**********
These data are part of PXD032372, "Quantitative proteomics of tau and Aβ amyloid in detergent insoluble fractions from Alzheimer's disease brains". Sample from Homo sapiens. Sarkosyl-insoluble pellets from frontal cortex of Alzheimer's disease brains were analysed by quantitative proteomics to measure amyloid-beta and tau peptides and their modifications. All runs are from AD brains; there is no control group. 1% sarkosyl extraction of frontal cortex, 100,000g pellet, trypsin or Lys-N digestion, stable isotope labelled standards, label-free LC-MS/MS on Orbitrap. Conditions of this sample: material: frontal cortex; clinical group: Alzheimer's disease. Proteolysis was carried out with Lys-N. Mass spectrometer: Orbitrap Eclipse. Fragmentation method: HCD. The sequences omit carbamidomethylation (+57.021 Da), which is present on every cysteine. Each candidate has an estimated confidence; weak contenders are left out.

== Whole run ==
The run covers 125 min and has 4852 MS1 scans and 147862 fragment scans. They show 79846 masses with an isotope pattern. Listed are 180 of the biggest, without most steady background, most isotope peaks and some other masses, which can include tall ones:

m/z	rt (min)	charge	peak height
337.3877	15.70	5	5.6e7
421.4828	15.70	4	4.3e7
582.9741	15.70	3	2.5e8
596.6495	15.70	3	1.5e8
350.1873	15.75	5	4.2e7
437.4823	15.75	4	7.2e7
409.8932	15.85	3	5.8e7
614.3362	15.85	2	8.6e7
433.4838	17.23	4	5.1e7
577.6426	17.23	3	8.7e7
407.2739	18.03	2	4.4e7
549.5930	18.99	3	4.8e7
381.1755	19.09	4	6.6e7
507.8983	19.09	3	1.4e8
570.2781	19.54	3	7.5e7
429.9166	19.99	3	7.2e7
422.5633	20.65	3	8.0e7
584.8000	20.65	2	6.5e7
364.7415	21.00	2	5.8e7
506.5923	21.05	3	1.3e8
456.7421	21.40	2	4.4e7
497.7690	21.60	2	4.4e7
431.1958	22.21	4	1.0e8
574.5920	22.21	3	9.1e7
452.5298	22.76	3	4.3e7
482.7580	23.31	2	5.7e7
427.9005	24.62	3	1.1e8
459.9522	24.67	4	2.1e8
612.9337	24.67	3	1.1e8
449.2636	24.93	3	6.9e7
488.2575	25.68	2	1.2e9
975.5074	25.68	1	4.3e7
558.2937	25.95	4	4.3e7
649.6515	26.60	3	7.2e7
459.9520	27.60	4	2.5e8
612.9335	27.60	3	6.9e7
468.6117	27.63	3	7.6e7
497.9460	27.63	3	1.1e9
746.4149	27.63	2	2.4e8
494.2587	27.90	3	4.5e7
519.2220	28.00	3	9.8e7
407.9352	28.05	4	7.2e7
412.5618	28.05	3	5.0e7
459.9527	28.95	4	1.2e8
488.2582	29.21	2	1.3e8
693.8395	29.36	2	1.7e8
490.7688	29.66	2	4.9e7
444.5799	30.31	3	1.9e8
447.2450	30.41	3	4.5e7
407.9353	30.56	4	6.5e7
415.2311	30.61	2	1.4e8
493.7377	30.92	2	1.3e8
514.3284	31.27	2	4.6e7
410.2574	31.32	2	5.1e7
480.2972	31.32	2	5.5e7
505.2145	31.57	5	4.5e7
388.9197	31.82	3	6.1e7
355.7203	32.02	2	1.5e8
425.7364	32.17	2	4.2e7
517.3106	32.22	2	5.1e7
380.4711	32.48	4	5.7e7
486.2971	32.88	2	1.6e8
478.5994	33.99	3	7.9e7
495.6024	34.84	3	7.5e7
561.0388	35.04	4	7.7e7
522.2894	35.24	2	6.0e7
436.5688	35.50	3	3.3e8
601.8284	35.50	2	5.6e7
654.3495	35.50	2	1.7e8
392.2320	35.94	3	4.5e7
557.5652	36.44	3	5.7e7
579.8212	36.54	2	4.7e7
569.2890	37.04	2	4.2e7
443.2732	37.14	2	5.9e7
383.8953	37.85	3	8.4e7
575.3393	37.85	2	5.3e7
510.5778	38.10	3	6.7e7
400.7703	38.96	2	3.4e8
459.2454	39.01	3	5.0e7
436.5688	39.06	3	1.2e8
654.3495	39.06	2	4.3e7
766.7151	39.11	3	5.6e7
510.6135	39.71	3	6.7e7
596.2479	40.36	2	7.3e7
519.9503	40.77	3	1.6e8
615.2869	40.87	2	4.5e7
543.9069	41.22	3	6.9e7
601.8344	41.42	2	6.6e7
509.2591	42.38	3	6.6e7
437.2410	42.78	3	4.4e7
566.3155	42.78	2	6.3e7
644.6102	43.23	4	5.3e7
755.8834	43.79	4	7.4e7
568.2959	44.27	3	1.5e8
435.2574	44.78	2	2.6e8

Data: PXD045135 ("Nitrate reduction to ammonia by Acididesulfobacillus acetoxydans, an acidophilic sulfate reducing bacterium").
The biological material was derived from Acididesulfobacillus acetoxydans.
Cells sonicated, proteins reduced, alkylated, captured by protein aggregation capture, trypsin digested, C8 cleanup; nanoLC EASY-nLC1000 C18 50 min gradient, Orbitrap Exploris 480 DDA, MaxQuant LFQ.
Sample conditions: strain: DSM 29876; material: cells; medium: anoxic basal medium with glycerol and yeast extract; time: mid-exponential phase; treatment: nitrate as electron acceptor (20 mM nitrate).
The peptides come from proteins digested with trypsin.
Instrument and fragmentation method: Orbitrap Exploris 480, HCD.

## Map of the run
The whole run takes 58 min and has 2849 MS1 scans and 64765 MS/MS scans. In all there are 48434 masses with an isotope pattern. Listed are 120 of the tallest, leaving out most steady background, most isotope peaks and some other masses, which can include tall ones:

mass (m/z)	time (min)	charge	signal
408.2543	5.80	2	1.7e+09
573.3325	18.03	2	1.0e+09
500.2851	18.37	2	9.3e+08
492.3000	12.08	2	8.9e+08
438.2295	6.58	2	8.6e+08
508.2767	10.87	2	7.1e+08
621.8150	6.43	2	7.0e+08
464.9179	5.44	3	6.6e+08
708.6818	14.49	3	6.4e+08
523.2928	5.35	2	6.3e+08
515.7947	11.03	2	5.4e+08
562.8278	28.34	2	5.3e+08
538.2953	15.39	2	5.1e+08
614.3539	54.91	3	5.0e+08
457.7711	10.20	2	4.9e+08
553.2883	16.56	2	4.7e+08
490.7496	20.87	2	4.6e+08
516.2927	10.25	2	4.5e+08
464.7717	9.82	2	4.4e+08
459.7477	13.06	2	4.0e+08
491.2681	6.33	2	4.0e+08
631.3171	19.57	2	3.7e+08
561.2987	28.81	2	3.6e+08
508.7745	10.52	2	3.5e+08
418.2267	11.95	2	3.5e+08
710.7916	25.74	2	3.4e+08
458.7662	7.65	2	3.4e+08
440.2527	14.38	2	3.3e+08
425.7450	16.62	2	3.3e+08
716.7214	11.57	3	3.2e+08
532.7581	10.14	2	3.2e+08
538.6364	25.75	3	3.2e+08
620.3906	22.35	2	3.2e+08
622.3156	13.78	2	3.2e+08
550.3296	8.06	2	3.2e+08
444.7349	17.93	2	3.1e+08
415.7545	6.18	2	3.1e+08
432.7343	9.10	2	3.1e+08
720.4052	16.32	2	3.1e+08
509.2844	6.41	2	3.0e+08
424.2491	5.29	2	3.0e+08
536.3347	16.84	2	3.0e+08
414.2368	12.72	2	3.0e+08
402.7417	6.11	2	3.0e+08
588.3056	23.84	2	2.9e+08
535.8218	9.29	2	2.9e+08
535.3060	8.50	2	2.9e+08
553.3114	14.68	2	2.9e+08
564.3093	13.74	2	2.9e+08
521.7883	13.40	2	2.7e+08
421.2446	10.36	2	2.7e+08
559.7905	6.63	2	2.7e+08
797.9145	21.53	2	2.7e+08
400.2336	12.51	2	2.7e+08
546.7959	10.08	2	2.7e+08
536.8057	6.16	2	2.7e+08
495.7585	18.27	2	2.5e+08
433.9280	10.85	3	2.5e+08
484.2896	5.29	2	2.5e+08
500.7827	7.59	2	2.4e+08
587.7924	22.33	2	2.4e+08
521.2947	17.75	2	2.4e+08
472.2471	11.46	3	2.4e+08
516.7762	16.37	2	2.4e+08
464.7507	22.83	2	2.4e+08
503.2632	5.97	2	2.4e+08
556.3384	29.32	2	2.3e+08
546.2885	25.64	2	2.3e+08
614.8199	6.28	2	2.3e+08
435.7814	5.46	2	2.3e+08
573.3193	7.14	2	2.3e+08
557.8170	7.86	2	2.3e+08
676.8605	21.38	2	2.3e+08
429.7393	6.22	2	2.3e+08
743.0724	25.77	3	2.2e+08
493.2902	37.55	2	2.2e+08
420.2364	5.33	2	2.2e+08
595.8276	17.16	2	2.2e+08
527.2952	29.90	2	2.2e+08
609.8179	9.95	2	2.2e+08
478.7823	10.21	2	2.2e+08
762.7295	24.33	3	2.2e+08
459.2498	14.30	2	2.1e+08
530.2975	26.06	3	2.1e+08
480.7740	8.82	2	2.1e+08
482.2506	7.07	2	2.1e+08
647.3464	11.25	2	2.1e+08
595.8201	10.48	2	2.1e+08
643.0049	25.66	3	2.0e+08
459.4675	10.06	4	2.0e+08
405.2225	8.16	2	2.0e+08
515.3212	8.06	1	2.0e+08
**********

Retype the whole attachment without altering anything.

These data are part of PXD032372, "Quantitative proteomics of tau and Aβ amyloid in detergent insoluble fractions from Alzheimer's disease brains". Sample from Homo sapiens. Sarkosyl-insoluble pellets from frontal cortex of Alzheimer's disease brains were analysed by quantitative proteomics to measure amyloid-beta and tau peptides and their modifications. All runs are from AD brains; there is no control group. 1% sarkosyl extraction of frontal cortex, 100,000g pellet, trypsin or Lys-N digestion, stable isotope labelled standards, label-free LC-MS/MS on Orbitrap. Conditions of this sample: material: frontal cortex; clinical group: Alzheimer's disease. Proteolysis was carried out with Lys-N. Mass spectrometer: Orbitrap Eclipse. Fragmentation method: HCD. The sequences omit carbamidomethylation (+57.021 Da), which is present on every cysteine. Each candidate has an estimated confidence; weak contenders are left out.

== Whole run ==
The run covers 125 min and has 4852 MS1 scans and 147862 fragment scans. They show 79846 masses with an isotope pattern. Listed are 180 of the biggest, without most steady background, most isotope peaks and some other masses, which can include tall ones:

m/z	rt (min)	charge	peak height
337.3877	15.70	5	5.6e7
421.4828	15.70	4	4.3e7
582.9741	15.70	3	2.5e8
596.6495	15.70	3	1.5e8
350.1873	15.75	5	4.2e7
437.4823	15.75	4	7.2e7
409.8932	15.85	3	5.8e7
614.3362	15.85	2	8.6e7
433.4838	17.23	4	5.1e7
577.6426	17.23	3	8.7e7
407.2739	18.03	2	4.4e7
549.5930	18.99	3	4.8e7
381.1755	19.09	4	6.6e7
507.8983	19.09	3	1.4e8
570.2781	19.54	3	7.5e7
429.9166	19.99	3	7.2e7
422.5633	20.65	3	8.0e7
584.8000	20.65	2	6.5e7
364.7415	21.00	2	5.8e7
506.5923	21.05	3	1.3e8
456.7421	21.40	2	4.4e7
497.7690	21.60	2	4.4e7
431.1958	22.21	4	1.0e8
574.5920	22.21	3	9.1e7
452.5298	22.76	3	4.3e7
482.7580	23.31	2	5.7e7
427.9005	24.62	3	1.1e8
459.9522	24.67	4	2.1e8
612.9337	24.67	3	1.1e8
449.2636	24.93	3	6.9e7
488.2575	25.68	2	1.2e9
975.5074	25.68	1	4.3e7
558.2937	25.95	4	4.3e7
649.6515	26.60	3	7.2e7
459.9520	27.60	4	2.5e8
612.9335	27.60	3	6.9e7
468.6117	27.63	3	7.6e7
497.9460	27.63	3	1.1e9
746.4149	27.63	2	2.4e8
494.2587	27.90	3	4.5e7
519.2220	28.00	3	9.8e7
407.9352	28.05	4	7.2e7
412.5618	28.05	3	5.0e7
459.9527	28.95	4	1.2e8
488.2582	29.21	2	1.3e8
693.8395	29.36	2	1.7e8
490.7688	29.66	2	4.9e7
444.5799	30.31	3	1.9e8
447.2450	30.41	3	4.5e7
407.9353	30.56	4	6.5e7
415.2311	30.61	2	1.4e8
493.7377	30.92	2	1.3e8
514.3284	31.27	2	4.6e7
410.2574	31.32	2	5.1e7
480.2972	31.32	2	5.5e7
505.2145	31.57	5	4.5e7
388.9197	31.82	3	6.1e7
355.7203	32.02	2	1.5e8
425.7364	32.17	2	4.2e7
517.3106	32.22	2	5.1e7
380.4711	32.48	4	5.7e7
486.2971	32.88	2	1.6e8
478.5994	33.99	3	7.9e7
495.6024	34.84	3	7.5e7
561.0388	35.04	4	7.7e7
522.2894	35.24	2	6.0e7
436.5688	35.50	3	3.3e8
601.8284	35.50	2	5.6e7
654.3495	35.50	2	1.7e8
392.2320	35.94	3	4.5e7
557.5652	36.44	3	5.7e7
579.8212	36.54	2	4.7e7
569.2890	37.04	2	4.2e7
443.2732	37.14	2	5.9e7
383.8953	37.85	3	8.4e7
575.3393	37.85	2	5.3e7
510.5778	38.10	3	6.7e7
400.7703	38.96	2	3.4e8
459.2454	39.01	3	5.0e7
436.5688	39.06	3	1.2e8
654.3495	39.06	2	4.3e7
766.7151	39.11	3	5.6e7
510.6135	39.71	3	6.7e7
596.2479	40.36	2	7.3e7
519.9503	40.77	3	1.6e8
615.2869	40.87	2	4.5e7
543.9069	41.22	3	6.9e7
601.8344	41.42	2	6.6e7
509.2591	42.38	3	6.6e7
437.2410	42.78	3	4.4e7
566.3155	42.78	2	6.3e7
644.6102	43.23	4	5.3e7
755.8834	43.79	4	7.4e7
568.2959	44.27	3	1.5e8
435.2574	44.78	2	2.6e8

Data: PXD045135 ("Nitrate reduction to ammonia by Acididesulfobacillus acetoxydans, an acidophilic sulfate reducing bacterium").
The biological material was derived from Acididesulfobacillus acetoxydans.
Cells sonicated, proteins reduced, alkylated, captured by protein aggregation capture, trypsin digested, C8 cleanup; nanoLC EASY-nLC1000 C18 50 min gradient, Orbitrap Exploris 480 DDA, MaxQuant LFQ.
Sample conditions: strain: DSM 29876; material: cells; medium: anoxic basal medium with glycerol and yeast extract; time: mid-exponential phase; treatment: nitrate as electron acceptor (20 mM nitrate).
The peptides come from proteins digested with trypsin.
Instrument and fragmentation method: Orbitrap Exploris 480, HCD.

## Map of the run
The whole run takes 58 min and has 2849 MS1 scans and 64765 MS/MS scans. In all there are 48434 masses with an isotope pattern. Listed are 120 of the tallest, leaving out most steady background, most isotope peaks and some other masses, which can include tall ones:

mass (m/z)	time (min)	charge	signal
408.2543	5.80	2	1.7e+09
573.3325	18.03	2	1.0e+09
500.2851	18.37	2	9.3e+08
492.3000	12.08	2	8.9e+08
438.2295	6.58	2	8.6e+08
508.2767	10.87	2	7.1e+08
621.8150	6.43	2	7.0e+08
464.9179	5.44	3	6.6e+08
708.6818	14.49	3	6.4e+08
523.2928	5.35	2	6.3e+08
515.7947	11.03	2	5.4e+08
562.8278	28.34	2	5.3e+08
538.2953	15.39	2	5.1e+08
614.3539	54.91	3	5.0e+08
457.7711	10.20	2	4.9e+08
553.2883	16.56	2	4.7e+08
490.7496	20.87	2	4.6e+08
516.2927	10.25	2	4.5e+08
464.7717	9.82	2	4.4e+08
459.7477	13.06	2	4.0e+08
491.2681	6.33	2	4.0e+08
631.3171	19.57	2	3.7e+08
561.2987	28.81	2	3.6e+08
508.7745	10.52	2	3.5e+08
418.2267	11.95	2	3.5e+08
710.7916	25.74	2	3.4e+08
458.7662	7.65	2	3.4e+08
440.2527	14.38	2	3.3e+08
425.7450	16.62	2	3.3e+08
716.7214	11.57	3	3.2e+08
532.7581	10.14	2	3.2e+08
538.6364	25.75	3	3.2e+08
620.3906	22.35	2	3.2e+08
622.3156	13.78	2	3.2e+08
550.3296	8.06	2	3.2e+08
444.7349	17.93	2	3.1e+08
415.7545	6.18	2	3.1e+08
432.7343	9.10	2	3.1e+08
720.4052	16.32	2	3.1e+08
509.2844	6.41	2	3.0e+08
424.2491	5.29	2	3.0e+08
536.3347	16.84	2	3.0e+08
414.2368	12.72	2	3.0e+08
402.7417	6.11	2	3.0e+08
588.3056	23.84	2	2.9e+08
535.8218	9.29	2	2.9e+08
535.3060	8.50	2	2.9e+08
553.3114	14.68	2	2.9e+08
564.3093	13.74	2	2.9e+08
521.7883	13.40	2	2.7e+08
421.2446	10.36	2	2.7e+08
559.7905	6.63	2	2.7e+08
797.9145	21.53	2	2.7e+08
400.2336	12.51	2	2.7e+08
546.7959	10.08	2	2.7e+08
536.8057	6.16	2	2.7e+08
495.7585	18.27	2	2.5e+08
433.9280	10.85	3	2.5e+08
484.2896	5.29	2	2.5e+08
500.7827	7.59	2	2.4e+08
587.7924	22.33	2	2.4e+08
521.2947	17.75	2	2.4e+08
472.2471	11.46	3	2.4e+08
516.7762	16.37	2	2.4e+08
464.7507	22.83	2	2.4e+08
503.2632	5.97	2	2.4e+08
556.3384	29.32	2	2.3e+08
546.2885	25.64	2	2.3e+08
614.8199	6.28	2	2.3e+08
435.7814	5.46	2	2.3e+08
573.3193	7.14	2	2.3e+08
557.8170	7.86	2	2.3e+08
676.8605	21.38	2	2.3e+08
429.7393	6.22	2	2.3e+08
743.0724	25.77	3	2.2e+08
493.2902	37.55	2	2.2e+08
420.2364	5.33	2	2.2e+08
595.8276	17.16	2	2.2e+08
527.2952	29.90	2	2.2e+08
609.8179	9.95	2	2.2e+08
478.7823	10.21	2	2.2e+08
762.7295	24.33	3	2.2e+08
459.2498	14.30	2	2.1e+08
530.2975	26.06	3	2.1e+08
480.7740	8.82	2	2.1e+08
482.2506	7.07	2	2.1e+08
647.3464	11.25	2	2.1e+08
595.8201	10.48	2	2.1e+08
643.0049	25.66	3	2.0e+08
459.4675	10.06	4	2.0e+08
405.2225	8.16	2	2.0e+08
515.3212	8.06	1	2.0e+08